Stuart Robson

Weight loss could result from a number of reasons, water loss, muscle degradation, and you need to be certain that you're gaining muscles and losing body fats. During the challenge you're going to be educated in how to eat and exercise to make the most of your weight loss and you're going to be inspired to adhere to your plan. Weight loss is one thing which can greatly enhance the way that people feel about themselves which improves performance. When others notice your successful weight reduction, it provides you an excellent sense of achievement.

Many heeded the challenge to create fantastic changes in their way of life and be in a position to live much healthier and fitter body throughout the course of their life. Before you set out your weight-loss challenge, you must understand three important keys. Our Weight Loss Challenge makes it possible to get fit, shed weight and adopt wholesome eating and exercise habits. It delivers the perfect combination of the two in a positive, energetic environment that has been proven to get you the results you want. The greatest weight-loss challenge operates by motivating people to shed weight through competition.

In case the Challenge included group fitness programs make sure that they are accessible for all exercise levels. The next thing which you are able to do is to join a weight reduction challenge. A successful weight reduction challenge is one which is intended to support your aims and that empowers you to create adjustments to your way of life and habits.

Stuart Robson


Professor Stuart Robson, University College London


  • Professor of Photogrammetry and Laser Scanning
  • Dept of Civil, Environ &Geomatic Eng
  • Faculty of Engineering Science

Professor Robson is known for his research in the field of dynamic 3D co-ordination and monitoring of engineering, medical and heritage structures using traceable optical metrology techniques. His reputation is built around low cost photogrammetric imaging networks and sequences where he has a key international profile. He leads the 3DImpact Research Group at UCL which comprises two academics, two teaching fellows, a senior research fellow, three Research Associates and 14 PhD and EngD students.
Robson’s primary research activity is to advance the science, capability and application of photogrammetric image networks and sequences. Key projects include: EPSRC funded Light Controlled Factory, to generate a next generation large volume optical measurement system that can mitigate for environmental variations within the factories of the future; EU EMRP project Luminar, led by NPL where Robson’s group are developing new photogrammetric sensors and fundamental understanding to evaluate environmental refraction over long sight lines. This work is sustained through £8M of EPSRC, EU and industrial funding secured for the next five years. He is CI on a £2.4M EPSRC robotic equipment award “Robotic Teleoperation for Multiple Scales: Enabling Exploration, Manipulation and Assembly Tasks in New Worlds Beyond Human Capabilities” winning £3M of funding for Robotic Teleoperation which forms the basis of new work around a large Kuka robot and a unique 2.5m snake arm robot developed by OCRobotics equipped for industrial inspection to UCL specifications. Recent industrial focussed work includes: aircraft wing structural testing (Airbus); wind tunnel and space structure photogrammetry (NASA); optimising metrology for jet engine manufacture (RollsRoyce); optical inspection of beryllium tile surfaces for the nuclear industry (UKAEA); optimising deformation monitoring for the railway industry (NetworkRail) and the creation of standards artefacts and metrology best practice (NPL). with established collaborations with NASA, NPL, Airbus, Philips, Network Rail, Leica Geosystems, EFTA JET, Faro, Nikon, Arius3D and with KTP supported technology transfer with SMEs 3DImpact research is also embodied in 3D imaging and digital recording for heritage, medical, earth science, fisheries and the creative industries. Digital heritage projects are centred on 3D colour artefacts and their dissemination to professionals and the public. Examples include: digitally preserving sculptures and artwork (Tate, Courtauld); producing digital models of complete gallery spaces (Science Museum, Petrie Museum); painted ceiling monitoring (Historic Royal Palaces); digital repatriation (British Museum) and; the improvement of accuracy and application of photogrammetry (English Heritage and Institute of Archaeology). This work will be augmented for the next eight years through the successful EPSRC Centre for Doctoral Training in Science and Engineering in Arts, Heritage and Archaeology between UCL, Oxford and Brighton where he is a C/I Professor Robson has successfully supervised over 30 PhD and MSc students and is currently supervising 10 PhD students in photogrammetry, metrology, cultural heritage imaging, engineering surveying, medical physics and archaeology. This includes 3 EngD students (VIVE & Secret DTCs). He has contributed to ~150 publications including several key textbooks on photogrammetry, one of which won the inaugural ISPRS Kraus Medal in 2010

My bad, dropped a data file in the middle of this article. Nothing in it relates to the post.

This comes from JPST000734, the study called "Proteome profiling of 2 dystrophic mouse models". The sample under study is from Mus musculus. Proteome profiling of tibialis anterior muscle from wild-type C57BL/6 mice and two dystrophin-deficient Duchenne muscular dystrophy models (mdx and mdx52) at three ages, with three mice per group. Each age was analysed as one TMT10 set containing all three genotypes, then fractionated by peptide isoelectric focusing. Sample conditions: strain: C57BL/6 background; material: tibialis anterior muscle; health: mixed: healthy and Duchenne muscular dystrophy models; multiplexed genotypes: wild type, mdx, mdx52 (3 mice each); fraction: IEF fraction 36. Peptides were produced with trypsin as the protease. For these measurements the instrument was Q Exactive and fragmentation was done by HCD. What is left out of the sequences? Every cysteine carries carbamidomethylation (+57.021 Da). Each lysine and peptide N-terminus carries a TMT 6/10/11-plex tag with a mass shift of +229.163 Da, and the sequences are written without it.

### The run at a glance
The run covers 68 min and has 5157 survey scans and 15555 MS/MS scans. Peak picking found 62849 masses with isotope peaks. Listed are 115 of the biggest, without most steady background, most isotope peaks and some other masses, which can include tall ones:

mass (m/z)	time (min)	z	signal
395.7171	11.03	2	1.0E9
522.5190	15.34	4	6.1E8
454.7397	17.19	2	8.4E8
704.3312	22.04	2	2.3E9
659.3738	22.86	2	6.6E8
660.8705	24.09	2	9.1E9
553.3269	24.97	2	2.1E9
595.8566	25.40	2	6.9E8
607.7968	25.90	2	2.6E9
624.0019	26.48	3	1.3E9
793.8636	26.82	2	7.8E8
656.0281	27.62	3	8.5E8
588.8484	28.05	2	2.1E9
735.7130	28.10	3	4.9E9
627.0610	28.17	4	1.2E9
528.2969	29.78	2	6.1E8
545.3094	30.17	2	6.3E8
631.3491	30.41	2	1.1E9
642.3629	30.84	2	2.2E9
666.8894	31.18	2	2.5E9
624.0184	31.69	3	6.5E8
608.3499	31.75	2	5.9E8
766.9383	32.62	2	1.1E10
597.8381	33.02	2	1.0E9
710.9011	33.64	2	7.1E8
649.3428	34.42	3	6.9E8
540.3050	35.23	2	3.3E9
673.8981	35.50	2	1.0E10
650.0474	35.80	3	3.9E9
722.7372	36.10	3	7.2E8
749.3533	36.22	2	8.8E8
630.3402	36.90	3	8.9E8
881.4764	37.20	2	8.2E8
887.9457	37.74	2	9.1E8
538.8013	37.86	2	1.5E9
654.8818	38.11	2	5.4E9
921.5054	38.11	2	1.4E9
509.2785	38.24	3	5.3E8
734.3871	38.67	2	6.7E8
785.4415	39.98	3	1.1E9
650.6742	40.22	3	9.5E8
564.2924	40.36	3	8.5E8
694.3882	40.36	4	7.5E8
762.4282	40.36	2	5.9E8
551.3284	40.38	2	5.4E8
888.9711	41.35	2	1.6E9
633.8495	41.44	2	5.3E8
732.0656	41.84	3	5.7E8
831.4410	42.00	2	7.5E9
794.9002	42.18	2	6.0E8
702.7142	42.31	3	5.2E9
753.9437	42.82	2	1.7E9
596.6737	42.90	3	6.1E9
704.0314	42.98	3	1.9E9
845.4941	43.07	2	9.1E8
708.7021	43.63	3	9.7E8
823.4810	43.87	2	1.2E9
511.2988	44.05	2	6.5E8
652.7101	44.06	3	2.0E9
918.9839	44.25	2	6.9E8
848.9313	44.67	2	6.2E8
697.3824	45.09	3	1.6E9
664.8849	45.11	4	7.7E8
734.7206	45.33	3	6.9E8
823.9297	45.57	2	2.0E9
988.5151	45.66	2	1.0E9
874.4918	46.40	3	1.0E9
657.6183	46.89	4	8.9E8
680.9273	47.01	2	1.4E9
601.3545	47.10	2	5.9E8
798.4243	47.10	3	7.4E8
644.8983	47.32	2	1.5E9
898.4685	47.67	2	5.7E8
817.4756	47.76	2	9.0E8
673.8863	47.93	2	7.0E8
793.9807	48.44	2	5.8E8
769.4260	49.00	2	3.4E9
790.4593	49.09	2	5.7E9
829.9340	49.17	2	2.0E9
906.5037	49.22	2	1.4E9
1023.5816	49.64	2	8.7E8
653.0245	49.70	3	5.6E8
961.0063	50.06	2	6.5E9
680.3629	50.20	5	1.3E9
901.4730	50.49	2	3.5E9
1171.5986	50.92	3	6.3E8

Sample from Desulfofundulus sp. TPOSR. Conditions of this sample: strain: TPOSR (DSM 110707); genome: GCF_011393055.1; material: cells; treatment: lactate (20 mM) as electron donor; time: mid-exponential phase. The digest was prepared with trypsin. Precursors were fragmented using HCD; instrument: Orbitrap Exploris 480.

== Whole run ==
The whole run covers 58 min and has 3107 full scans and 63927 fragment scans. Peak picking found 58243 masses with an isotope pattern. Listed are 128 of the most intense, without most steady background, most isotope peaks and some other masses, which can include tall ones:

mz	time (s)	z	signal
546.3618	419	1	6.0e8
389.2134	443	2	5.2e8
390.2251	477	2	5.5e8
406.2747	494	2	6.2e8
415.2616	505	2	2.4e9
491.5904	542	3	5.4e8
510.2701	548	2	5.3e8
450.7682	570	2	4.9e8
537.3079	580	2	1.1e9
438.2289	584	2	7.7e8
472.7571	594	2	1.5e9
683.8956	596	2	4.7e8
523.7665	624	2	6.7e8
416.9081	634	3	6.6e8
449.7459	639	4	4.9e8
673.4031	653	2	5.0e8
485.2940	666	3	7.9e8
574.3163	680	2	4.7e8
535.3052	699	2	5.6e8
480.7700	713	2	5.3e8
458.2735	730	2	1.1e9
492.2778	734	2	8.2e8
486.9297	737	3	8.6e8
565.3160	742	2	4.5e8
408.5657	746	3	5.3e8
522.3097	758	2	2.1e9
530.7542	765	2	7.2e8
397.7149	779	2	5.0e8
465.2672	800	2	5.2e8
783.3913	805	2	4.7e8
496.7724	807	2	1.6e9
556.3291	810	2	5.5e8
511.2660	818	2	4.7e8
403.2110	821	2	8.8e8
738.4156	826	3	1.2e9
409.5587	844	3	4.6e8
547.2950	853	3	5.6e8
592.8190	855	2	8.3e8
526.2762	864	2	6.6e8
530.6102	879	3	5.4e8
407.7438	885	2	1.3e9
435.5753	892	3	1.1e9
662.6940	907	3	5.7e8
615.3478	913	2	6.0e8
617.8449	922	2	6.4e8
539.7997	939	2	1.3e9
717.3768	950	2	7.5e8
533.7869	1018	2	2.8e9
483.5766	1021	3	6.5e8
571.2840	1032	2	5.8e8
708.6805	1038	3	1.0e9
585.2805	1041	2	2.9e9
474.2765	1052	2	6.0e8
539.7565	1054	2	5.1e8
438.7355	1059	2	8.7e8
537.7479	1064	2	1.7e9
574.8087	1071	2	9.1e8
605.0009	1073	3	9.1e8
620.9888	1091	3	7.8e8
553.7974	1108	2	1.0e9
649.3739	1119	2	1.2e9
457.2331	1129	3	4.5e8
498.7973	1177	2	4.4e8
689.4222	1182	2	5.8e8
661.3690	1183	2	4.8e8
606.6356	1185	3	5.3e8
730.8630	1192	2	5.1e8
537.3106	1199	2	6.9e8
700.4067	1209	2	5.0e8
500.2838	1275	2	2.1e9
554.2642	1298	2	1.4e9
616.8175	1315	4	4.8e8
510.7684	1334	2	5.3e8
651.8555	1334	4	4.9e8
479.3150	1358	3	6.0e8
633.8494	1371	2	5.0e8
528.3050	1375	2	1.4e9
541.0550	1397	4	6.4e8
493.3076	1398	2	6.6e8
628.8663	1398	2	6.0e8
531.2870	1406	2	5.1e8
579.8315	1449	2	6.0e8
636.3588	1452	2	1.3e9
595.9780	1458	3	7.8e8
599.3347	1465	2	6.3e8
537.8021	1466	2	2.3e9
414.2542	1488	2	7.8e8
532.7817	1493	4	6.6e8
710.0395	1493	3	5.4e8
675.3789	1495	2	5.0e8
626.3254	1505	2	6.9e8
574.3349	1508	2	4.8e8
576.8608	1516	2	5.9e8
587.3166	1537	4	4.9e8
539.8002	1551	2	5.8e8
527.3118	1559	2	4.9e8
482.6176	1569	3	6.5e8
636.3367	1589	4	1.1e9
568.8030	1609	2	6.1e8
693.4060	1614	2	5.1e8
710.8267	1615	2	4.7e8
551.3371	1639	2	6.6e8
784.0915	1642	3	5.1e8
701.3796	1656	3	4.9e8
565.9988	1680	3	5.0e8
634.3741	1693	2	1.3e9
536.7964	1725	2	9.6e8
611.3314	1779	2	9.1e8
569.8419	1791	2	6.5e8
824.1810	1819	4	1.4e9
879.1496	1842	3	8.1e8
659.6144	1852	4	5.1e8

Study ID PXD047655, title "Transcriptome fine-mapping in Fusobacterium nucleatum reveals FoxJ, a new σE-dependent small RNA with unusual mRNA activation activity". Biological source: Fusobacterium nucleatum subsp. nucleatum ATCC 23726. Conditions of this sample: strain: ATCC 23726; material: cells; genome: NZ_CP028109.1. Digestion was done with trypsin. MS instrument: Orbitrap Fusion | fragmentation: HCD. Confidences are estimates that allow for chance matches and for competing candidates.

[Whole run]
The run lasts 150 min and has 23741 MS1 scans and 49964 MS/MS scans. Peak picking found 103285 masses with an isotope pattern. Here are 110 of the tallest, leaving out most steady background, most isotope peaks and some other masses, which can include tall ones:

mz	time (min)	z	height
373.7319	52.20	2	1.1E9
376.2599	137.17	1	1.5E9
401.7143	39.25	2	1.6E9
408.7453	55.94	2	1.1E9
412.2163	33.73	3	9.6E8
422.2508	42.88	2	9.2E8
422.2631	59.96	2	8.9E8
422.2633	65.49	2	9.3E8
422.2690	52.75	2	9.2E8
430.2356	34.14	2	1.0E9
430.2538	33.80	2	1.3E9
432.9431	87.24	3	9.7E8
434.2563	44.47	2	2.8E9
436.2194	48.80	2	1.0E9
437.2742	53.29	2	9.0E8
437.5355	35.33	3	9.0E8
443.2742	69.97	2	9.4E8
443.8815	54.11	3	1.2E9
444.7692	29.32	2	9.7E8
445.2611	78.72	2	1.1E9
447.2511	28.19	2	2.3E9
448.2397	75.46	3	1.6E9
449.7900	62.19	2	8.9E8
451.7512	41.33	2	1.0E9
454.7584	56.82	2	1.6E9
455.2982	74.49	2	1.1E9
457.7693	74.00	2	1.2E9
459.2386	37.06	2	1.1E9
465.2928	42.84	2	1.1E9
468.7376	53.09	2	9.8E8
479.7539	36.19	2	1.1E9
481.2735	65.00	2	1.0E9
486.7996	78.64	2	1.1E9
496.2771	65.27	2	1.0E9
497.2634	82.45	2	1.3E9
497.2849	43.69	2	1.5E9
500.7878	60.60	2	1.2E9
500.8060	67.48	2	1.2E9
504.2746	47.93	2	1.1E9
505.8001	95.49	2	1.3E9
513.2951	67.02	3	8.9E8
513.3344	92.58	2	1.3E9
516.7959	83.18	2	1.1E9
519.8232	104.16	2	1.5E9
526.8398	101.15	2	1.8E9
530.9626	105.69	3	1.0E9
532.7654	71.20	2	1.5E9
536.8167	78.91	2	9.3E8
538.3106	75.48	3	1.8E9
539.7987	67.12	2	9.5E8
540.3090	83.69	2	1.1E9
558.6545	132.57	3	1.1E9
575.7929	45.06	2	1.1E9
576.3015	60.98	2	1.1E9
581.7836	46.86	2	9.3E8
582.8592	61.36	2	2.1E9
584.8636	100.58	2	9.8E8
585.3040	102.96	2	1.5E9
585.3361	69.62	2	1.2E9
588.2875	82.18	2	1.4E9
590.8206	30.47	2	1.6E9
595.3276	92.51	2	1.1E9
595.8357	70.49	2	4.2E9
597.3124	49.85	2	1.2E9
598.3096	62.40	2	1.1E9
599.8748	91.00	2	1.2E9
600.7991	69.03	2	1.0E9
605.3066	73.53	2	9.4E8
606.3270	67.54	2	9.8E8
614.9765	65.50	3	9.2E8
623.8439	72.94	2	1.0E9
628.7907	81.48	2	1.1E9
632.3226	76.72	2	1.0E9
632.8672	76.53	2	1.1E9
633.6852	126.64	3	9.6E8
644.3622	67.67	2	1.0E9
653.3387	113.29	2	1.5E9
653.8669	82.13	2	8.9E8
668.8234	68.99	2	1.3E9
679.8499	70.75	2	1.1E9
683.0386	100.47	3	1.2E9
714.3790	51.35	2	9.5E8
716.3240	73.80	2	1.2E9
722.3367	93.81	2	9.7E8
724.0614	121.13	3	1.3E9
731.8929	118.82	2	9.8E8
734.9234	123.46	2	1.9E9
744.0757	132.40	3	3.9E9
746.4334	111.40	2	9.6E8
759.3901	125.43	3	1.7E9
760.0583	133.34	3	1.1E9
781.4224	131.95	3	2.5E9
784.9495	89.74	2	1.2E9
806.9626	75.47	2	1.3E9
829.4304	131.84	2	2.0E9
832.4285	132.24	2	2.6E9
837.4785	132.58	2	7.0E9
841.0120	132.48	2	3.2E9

All sessions by Stuart Robson